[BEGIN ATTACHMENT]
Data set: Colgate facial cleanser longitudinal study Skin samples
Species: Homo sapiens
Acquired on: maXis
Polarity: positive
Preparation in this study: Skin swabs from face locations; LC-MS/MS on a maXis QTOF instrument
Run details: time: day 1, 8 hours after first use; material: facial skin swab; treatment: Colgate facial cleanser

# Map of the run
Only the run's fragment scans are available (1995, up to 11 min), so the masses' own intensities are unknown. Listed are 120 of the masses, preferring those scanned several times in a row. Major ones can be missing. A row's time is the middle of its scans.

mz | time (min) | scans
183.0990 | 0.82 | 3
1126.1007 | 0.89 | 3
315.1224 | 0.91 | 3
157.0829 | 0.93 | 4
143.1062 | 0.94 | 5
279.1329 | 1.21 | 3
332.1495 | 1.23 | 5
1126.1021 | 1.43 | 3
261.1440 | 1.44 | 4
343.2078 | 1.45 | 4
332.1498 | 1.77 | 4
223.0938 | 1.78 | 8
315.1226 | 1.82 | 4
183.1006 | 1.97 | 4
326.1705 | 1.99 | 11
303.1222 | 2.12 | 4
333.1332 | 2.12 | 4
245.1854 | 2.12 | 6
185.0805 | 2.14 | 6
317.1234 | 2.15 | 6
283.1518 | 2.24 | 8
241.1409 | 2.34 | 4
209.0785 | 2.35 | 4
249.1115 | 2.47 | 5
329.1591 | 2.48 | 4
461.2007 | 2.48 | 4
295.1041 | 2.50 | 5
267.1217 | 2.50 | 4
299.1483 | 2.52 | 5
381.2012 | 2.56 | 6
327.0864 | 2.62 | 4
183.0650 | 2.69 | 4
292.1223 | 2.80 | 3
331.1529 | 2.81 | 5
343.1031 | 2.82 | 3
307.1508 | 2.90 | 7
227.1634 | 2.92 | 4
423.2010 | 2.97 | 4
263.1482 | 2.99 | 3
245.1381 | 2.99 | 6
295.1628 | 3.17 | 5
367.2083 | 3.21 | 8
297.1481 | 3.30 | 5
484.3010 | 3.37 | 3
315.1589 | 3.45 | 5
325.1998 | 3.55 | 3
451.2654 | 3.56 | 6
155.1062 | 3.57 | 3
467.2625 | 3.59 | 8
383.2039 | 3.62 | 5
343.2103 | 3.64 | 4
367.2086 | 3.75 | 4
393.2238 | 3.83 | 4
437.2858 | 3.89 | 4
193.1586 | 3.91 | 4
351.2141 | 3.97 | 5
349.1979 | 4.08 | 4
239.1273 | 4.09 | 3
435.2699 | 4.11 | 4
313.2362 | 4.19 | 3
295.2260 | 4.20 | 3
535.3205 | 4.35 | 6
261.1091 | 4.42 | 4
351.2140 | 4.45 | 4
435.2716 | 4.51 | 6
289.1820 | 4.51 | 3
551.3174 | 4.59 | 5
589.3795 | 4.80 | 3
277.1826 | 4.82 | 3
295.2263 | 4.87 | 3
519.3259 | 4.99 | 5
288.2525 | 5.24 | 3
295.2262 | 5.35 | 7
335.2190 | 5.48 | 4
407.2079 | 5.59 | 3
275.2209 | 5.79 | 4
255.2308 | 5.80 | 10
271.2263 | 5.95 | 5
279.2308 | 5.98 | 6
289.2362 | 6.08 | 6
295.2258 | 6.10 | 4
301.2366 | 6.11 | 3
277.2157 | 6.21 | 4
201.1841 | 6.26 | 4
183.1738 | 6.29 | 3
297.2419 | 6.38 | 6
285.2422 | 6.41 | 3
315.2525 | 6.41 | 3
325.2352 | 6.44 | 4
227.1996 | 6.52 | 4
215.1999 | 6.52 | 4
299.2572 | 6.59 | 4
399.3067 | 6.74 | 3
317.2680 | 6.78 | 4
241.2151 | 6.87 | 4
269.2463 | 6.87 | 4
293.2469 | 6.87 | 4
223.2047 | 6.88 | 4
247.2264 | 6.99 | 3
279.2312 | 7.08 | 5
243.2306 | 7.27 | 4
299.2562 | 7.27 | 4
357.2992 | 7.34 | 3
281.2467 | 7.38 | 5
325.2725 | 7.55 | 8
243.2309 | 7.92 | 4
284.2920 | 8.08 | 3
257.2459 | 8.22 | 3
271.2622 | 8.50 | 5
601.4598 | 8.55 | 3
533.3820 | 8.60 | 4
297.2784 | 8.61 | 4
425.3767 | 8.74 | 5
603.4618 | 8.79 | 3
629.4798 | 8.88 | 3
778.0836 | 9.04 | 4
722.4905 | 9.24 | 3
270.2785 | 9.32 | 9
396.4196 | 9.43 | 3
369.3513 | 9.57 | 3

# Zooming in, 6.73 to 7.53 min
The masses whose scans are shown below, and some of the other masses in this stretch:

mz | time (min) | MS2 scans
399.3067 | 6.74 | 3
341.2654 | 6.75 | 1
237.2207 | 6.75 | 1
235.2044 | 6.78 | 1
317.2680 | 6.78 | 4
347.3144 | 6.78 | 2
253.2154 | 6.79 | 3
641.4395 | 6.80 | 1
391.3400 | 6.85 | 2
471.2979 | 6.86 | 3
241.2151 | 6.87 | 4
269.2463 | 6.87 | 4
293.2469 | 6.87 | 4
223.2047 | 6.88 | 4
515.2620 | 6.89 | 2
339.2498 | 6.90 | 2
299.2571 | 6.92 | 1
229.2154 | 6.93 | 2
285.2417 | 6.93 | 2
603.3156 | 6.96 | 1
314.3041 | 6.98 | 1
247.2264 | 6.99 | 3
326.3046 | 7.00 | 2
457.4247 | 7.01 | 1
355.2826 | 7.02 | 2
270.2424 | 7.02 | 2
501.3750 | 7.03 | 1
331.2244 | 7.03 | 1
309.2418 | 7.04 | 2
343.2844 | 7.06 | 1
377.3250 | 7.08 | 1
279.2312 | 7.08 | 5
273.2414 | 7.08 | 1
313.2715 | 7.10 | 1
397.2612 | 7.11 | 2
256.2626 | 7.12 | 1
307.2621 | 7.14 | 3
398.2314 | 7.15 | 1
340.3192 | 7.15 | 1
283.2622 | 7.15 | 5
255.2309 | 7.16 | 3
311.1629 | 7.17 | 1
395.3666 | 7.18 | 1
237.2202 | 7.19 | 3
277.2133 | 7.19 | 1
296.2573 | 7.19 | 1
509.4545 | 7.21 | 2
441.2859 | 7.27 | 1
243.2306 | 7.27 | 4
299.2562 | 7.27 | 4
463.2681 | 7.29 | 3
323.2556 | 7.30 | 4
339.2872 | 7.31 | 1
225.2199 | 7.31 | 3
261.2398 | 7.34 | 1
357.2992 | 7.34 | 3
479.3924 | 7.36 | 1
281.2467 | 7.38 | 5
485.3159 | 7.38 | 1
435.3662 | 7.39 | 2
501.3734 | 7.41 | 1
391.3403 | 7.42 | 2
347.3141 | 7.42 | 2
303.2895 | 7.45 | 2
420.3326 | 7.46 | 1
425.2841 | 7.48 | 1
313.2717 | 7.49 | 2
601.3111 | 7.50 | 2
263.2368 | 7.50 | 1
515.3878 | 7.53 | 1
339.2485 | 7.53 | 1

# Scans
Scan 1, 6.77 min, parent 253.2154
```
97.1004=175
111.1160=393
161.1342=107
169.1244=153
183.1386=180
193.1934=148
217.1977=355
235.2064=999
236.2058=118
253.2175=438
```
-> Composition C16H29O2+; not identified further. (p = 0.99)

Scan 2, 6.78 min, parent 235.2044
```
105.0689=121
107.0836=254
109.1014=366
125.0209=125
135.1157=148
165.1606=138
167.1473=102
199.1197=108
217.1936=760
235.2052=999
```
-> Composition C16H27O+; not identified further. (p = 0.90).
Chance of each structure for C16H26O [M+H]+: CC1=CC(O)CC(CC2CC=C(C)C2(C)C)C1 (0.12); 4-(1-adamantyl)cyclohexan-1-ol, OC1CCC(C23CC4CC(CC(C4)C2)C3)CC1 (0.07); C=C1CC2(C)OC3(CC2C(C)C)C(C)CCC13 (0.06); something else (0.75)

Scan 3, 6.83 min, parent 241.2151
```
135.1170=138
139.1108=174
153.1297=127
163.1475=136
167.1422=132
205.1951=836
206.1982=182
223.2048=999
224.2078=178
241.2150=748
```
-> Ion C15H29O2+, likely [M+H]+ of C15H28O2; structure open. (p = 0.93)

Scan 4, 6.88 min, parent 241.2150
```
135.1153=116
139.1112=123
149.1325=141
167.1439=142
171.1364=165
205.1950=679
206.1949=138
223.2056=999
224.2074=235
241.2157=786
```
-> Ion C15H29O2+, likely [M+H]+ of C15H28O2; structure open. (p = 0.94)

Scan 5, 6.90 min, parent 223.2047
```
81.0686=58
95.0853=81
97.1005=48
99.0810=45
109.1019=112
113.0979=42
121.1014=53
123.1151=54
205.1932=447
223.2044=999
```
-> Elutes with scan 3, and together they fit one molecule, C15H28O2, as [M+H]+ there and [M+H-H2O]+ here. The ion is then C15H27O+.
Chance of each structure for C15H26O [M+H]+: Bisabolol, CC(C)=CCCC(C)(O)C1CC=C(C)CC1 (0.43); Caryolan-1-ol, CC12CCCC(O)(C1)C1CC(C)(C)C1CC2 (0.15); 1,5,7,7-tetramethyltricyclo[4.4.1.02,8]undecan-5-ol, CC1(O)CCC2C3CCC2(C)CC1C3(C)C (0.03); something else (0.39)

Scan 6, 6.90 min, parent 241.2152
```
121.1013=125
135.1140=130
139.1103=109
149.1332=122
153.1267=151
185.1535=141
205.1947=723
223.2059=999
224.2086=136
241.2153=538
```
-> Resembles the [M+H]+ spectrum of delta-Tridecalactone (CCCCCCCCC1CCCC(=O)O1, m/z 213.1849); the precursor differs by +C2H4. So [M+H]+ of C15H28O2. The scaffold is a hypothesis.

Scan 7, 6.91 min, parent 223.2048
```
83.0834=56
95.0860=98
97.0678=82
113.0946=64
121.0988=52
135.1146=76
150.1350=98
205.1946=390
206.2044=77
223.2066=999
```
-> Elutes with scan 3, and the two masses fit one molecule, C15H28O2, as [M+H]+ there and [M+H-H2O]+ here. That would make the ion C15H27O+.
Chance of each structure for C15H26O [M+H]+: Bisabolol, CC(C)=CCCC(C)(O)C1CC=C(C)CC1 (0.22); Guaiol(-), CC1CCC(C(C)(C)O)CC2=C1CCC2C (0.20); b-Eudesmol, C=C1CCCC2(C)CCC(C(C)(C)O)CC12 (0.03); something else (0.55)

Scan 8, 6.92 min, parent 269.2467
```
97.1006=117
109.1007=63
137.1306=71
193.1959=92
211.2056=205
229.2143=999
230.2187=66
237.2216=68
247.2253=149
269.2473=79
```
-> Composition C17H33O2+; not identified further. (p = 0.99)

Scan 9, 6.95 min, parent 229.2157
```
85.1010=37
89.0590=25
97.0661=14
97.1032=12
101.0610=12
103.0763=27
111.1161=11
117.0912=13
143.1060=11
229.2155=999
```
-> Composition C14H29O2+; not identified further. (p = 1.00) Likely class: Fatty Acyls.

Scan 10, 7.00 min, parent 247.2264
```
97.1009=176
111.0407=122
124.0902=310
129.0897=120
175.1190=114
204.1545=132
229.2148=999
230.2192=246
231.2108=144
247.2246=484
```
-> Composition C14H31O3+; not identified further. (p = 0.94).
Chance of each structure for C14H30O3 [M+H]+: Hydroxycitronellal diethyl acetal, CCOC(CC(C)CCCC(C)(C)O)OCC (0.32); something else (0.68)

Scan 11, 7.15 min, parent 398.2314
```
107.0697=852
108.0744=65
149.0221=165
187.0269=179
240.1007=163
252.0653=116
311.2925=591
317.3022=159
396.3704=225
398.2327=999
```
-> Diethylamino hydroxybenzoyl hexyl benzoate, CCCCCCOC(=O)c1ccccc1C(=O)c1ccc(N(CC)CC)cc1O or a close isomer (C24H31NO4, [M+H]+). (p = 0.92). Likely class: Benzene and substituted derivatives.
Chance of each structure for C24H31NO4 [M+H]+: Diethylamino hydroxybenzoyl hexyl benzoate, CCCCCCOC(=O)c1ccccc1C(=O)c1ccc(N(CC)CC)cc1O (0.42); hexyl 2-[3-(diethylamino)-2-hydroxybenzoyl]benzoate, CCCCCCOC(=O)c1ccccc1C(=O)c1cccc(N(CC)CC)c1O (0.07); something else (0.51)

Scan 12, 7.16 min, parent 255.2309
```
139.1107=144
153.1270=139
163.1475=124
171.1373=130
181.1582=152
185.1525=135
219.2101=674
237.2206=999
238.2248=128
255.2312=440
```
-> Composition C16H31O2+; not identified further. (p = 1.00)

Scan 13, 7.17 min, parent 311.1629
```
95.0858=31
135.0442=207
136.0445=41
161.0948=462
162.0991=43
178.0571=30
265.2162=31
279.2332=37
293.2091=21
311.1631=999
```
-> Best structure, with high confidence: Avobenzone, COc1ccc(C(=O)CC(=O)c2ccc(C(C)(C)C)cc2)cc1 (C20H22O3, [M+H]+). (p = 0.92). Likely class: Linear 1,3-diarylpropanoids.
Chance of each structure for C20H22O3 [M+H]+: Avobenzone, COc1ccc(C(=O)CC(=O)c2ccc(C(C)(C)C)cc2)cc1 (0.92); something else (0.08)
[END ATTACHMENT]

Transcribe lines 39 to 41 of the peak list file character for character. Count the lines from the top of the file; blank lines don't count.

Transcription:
381.2012 | 2.56 | 6
327.0864 | 2.62 | 4
183.0650 | 2.69 | 4